The mycelium continues to grow through the soil unlocking nutrients, like phosphorous, that are directed to the plant. As a thank you, the plant will give photosynthates like sugars and carbohydrates to the mycelium which fungi cannot produce on their own.
Psilocybin, AKA magic mushrooms, have an equally powerful parallel in ecocentric thinking.
These mushrooms are making headlines weekly for their remarkable effectiveness treating different mental disorders, and are showing potential to revolutionize the healthcare system. Patients who have undergone psilocybin-assisted therapy commonly describe their experience as a “universal feeling of oneness”, and “connectedness to the planet.” Researchers at NYU and Johns Hopkins have overseen hundreds of psilocybin sessions, observing many subjects who have undergone mystical experiences. These patients often report “feelings of unity, sacredness, ineffability, peace and joy,” as well as the conviction that they have discovered “an objective truth about reality.”
#4. It’s what you do in the dark, that puts you in the light.
A few years ago I teared up watching this Under Armour commercial that was a tribute to Michael Phelps and the very much behind-closed-doors effort that made him one of the greatest athletes of all time. However, as many Olympians or high-performing individuals on the planet will tell you — what the world sees in a few seconds under the spotlight is a result of 24–7, 365 days a year ‘in the dark’ of blood, sweat, and tears. It’s easy to perceive success as innate talent or even luck, rather than acknowledging that we’re seeing the brief shiny end result of a long tumultuous journey often filled with failure and sacrifice.
Mushrooms are the Olympic gold medalists of our world’s ecosystem. They are toiling away and working every minute of every day underneath our feet to create life, decompose toxins, and build all sorts of magic.
Mycelium networks exemplify perseverance at its finest, and are consistently, patiently, building underground in the darkness. Their unwavering dedication to this process beneath the soil ends up coming to fruition in the form of mushroom fruiting bodies above ground — that end up on our plate to nourish our bodies, and some are even fueling a mental health revolution.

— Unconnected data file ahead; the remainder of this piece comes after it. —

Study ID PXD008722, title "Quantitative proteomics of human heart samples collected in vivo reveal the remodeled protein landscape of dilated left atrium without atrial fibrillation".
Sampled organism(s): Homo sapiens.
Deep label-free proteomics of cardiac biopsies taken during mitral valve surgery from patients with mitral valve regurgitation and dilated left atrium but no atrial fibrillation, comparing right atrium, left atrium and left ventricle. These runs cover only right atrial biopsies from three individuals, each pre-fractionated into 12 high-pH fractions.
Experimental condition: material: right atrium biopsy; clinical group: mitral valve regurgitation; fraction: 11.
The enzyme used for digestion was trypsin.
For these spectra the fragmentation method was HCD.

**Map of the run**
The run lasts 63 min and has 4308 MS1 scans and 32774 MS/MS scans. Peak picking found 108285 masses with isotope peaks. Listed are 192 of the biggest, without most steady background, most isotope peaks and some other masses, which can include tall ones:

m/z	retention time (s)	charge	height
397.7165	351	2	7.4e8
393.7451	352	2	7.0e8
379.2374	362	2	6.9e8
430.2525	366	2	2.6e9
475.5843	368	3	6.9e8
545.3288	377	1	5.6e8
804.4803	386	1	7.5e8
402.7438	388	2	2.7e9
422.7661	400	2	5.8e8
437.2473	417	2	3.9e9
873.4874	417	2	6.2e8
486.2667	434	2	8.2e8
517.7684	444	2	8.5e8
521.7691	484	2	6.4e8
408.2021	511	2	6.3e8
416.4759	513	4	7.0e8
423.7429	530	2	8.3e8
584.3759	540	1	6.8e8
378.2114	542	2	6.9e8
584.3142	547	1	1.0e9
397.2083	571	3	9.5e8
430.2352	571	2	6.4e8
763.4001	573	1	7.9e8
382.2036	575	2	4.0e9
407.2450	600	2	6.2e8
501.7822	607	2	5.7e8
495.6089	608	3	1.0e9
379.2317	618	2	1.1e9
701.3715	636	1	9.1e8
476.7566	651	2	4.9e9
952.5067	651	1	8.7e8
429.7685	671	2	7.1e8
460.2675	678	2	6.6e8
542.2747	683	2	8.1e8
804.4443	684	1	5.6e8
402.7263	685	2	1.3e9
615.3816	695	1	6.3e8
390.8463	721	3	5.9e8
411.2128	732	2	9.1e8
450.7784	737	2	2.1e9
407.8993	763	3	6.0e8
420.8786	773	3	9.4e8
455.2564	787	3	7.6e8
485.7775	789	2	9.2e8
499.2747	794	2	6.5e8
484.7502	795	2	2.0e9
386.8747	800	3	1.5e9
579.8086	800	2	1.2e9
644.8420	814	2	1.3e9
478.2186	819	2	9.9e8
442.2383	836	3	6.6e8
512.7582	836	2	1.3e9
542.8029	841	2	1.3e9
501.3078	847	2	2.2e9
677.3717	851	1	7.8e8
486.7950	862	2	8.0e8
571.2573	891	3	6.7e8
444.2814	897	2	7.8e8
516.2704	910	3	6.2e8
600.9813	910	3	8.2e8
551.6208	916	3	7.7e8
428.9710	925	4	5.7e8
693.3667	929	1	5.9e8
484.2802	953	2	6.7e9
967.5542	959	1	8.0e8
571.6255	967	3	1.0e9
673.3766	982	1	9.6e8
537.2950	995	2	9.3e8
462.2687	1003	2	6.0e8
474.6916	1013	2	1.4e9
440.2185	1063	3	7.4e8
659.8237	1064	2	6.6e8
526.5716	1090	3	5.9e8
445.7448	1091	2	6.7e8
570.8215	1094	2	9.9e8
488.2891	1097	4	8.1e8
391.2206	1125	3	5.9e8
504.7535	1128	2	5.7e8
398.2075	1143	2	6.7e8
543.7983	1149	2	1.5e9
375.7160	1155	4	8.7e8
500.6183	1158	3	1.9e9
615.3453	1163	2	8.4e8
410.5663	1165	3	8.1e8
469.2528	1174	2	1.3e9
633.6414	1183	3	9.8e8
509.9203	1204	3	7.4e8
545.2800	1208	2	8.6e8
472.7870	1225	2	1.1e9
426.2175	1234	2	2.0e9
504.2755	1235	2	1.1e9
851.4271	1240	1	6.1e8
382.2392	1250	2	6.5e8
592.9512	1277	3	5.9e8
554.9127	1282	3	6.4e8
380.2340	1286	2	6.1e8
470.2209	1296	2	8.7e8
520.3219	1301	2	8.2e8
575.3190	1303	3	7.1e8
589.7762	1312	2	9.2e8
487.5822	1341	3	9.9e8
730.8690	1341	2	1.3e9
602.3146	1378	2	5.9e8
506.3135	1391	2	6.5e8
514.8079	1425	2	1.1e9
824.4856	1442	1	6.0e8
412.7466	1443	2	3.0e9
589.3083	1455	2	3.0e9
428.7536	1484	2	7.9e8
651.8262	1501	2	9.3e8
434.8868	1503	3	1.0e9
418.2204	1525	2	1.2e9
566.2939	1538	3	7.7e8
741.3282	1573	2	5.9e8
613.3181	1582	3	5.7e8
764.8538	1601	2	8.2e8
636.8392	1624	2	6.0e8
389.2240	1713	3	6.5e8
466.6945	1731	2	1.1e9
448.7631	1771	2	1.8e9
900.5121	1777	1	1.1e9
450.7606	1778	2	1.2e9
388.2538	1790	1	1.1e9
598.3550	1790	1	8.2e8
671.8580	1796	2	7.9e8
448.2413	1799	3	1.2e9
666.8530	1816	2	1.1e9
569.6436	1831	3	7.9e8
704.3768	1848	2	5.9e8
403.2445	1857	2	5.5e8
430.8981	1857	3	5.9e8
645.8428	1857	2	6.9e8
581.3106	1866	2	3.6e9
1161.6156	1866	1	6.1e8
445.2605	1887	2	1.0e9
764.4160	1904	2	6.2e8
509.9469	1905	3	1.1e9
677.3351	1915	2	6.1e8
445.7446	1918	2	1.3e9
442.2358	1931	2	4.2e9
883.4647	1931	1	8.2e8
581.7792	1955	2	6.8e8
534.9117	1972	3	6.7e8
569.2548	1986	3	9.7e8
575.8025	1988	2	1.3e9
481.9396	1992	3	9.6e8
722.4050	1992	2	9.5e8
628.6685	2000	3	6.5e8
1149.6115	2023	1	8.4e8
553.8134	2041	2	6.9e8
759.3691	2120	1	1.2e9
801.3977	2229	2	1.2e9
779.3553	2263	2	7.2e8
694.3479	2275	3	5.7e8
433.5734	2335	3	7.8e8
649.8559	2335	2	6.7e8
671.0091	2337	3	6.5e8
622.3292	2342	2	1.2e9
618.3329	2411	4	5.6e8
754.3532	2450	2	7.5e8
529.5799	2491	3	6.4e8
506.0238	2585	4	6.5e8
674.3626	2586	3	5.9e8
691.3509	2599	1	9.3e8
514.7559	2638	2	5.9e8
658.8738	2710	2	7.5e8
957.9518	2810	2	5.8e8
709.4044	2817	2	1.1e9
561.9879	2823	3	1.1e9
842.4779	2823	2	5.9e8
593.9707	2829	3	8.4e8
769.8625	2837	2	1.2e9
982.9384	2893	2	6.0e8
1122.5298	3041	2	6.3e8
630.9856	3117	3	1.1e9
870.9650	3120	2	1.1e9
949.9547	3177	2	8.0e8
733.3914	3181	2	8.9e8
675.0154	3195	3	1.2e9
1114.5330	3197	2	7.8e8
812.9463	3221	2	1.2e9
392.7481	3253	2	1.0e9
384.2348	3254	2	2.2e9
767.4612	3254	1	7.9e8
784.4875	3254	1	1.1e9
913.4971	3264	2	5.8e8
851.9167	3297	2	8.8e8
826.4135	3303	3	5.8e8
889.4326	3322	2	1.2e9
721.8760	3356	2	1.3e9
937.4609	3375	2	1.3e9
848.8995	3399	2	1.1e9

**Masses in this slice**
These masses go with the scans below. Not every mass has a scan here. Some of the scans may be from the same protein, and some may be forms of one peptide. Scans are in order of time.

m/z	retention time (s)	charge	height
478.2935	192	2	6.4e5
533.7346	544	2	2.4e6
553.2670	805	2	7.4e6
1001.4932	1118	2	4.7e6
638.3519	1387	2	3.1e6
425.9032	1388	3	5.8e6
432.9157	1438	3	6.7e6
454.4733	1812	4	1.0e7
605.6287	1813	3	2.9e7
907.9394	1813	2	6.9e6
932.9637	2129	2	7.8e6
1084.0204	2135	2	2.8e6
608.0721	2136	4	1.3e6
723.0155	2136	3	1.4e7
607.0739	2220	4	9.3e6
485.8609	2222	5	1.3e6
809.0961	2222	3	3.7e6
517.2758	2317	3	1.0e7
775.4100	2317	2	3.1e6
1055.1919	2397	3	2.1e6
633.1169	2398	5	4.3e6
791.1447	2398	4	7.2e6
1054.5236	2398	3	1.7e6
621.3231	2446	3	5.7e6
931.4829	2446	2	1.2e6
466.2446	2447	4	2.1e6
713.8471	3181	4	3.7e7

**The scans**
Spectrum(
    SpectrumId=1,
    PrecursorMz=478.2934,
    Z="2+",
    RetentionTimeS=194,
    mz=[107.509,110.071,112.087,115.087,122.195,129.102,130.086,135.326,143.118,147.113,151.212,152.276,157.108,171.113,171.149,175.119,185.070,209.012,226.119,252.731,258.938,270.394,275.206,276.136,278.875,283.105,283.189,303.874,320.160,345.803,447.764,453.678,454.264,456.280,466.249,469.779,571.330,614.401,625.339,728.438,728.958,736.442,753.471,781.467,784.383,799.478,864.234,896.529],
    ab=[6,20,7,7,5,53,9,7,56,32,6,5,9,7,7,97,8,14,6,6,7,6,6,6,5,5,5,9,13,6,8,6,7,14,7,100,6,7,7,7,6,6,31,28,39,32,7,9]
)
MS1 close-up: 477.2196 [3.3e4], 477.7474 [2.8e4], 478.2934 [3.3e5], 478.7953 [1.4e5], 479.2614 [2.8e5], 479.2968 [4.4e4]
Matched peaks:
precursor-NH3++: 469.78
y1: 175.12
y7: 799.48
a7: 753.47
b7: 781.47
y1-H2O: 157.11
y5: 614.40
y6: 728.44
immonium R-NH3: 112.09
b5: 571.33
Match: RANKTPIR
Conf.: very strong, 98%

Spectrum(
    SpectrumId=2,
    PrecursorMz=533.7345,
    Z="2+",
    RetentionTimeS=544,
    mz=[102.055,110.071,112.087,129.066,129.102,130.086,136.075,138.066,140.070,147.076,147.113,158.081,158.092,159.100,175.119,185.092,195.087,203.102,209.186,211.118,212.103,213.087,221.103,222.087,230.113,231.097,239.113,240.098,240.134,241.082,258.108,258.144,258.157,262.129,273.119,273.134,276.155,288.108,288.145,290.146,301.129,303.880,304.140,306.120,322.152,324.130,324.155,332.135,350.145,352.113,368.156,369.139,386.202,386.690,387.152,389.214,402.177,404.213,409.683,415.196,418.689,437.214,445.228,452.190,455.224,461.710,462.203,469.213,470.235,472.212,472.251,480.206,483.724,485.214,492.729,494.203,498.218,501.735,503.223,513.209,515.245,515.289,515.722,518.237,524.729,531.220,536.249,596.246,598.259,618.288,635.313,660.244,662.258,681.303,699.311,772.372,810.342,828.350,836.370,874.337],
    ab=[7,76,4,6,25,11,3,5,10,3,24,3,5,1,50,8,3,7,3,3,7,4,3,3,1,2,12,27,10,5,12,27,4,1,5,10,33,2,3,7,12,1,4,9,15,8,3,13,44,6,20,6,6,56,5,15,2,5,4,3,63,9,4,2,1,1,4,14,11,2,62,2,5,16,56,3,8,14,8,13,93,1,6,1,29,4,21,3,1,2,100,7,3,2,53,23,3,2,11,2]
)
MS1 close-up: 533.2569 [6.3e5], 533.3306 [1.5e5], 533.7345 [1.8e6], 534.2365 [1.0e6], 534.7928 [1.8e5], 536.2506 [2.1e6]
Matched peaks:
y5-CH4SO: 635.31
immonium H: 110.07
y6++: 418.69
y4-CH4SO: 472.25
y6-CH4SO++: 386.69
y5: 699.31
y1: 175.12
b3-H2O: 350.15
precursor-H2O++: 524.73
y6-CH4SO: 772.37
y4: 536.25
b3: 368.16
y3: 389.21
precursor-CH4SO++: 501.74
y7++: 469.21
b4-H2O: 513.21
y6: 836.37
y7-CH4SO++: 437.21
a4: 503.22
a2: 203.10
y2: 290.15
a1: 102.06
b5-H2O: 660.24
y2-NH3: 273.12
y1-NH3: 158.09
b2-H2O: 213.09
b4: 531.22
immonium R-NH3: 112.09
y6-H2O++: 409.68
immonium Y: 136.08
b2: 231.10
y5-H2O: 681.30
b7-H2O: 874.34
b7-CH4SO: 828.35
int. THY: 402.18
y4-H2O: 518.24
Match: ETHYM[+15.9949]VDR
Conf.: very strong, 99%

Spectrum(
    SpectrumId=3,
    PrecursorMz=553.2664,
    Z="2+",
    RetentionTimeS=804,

#5. You are a result of what you do consistently.
‘Kaizen’ is a Japanese proverb that means constant improvement. The concept behind it is that the improvement is both continuous and cumulative. Thus when you get better, you also get better at getting better. Remember your first personal finance lesson when your parents told you by saving the money you spend on a coffeeshop-made Americano every day, you’ll be a passive millionaire in 20 years via compounding interest?
If you’re like me, you may have resisted this parental wisdom and continued a coffee shop habit that has now adultified into a very fitting Chaga-chino (mushroom-based latte). My validation comes from studies that have shown for every dollar you invest in your health now, you’ll end up saving yourself 10x down the road in healthcare costs.
If you don’t invest in your wellness, you’ll end up paying for your illness.
Conveniently for my health food store addictions, the compounding effect of mushrooms on our health mirrors the effects of choosing to piggy bank the what-could-have-been frappuccino mustache and sugar rush.
Studies have shown that by incorporating functional mushrooms like Chaga, Cordyceps, and Turkey Tail into your diet, the effects will compound over time and build your immune system to make you more resilient against disease.
Functional mushrooms are not a one-dose solution to various ailments, but rather best serve as a long-term partner to optimize your vitality.
#6. Create your own wind.
Too often, we expect others to bring the good vibes instead of seeking to create our own magic. My favorite people bring the positive energy they wish to have in their daily experience, rather than making their enjoyment conditional on external circumstance. This may bring to mind certain friends in your life who make for the best plus ones — people who can be at a low key five-person dinner or the best party of the year yet having the exact same amount of fun.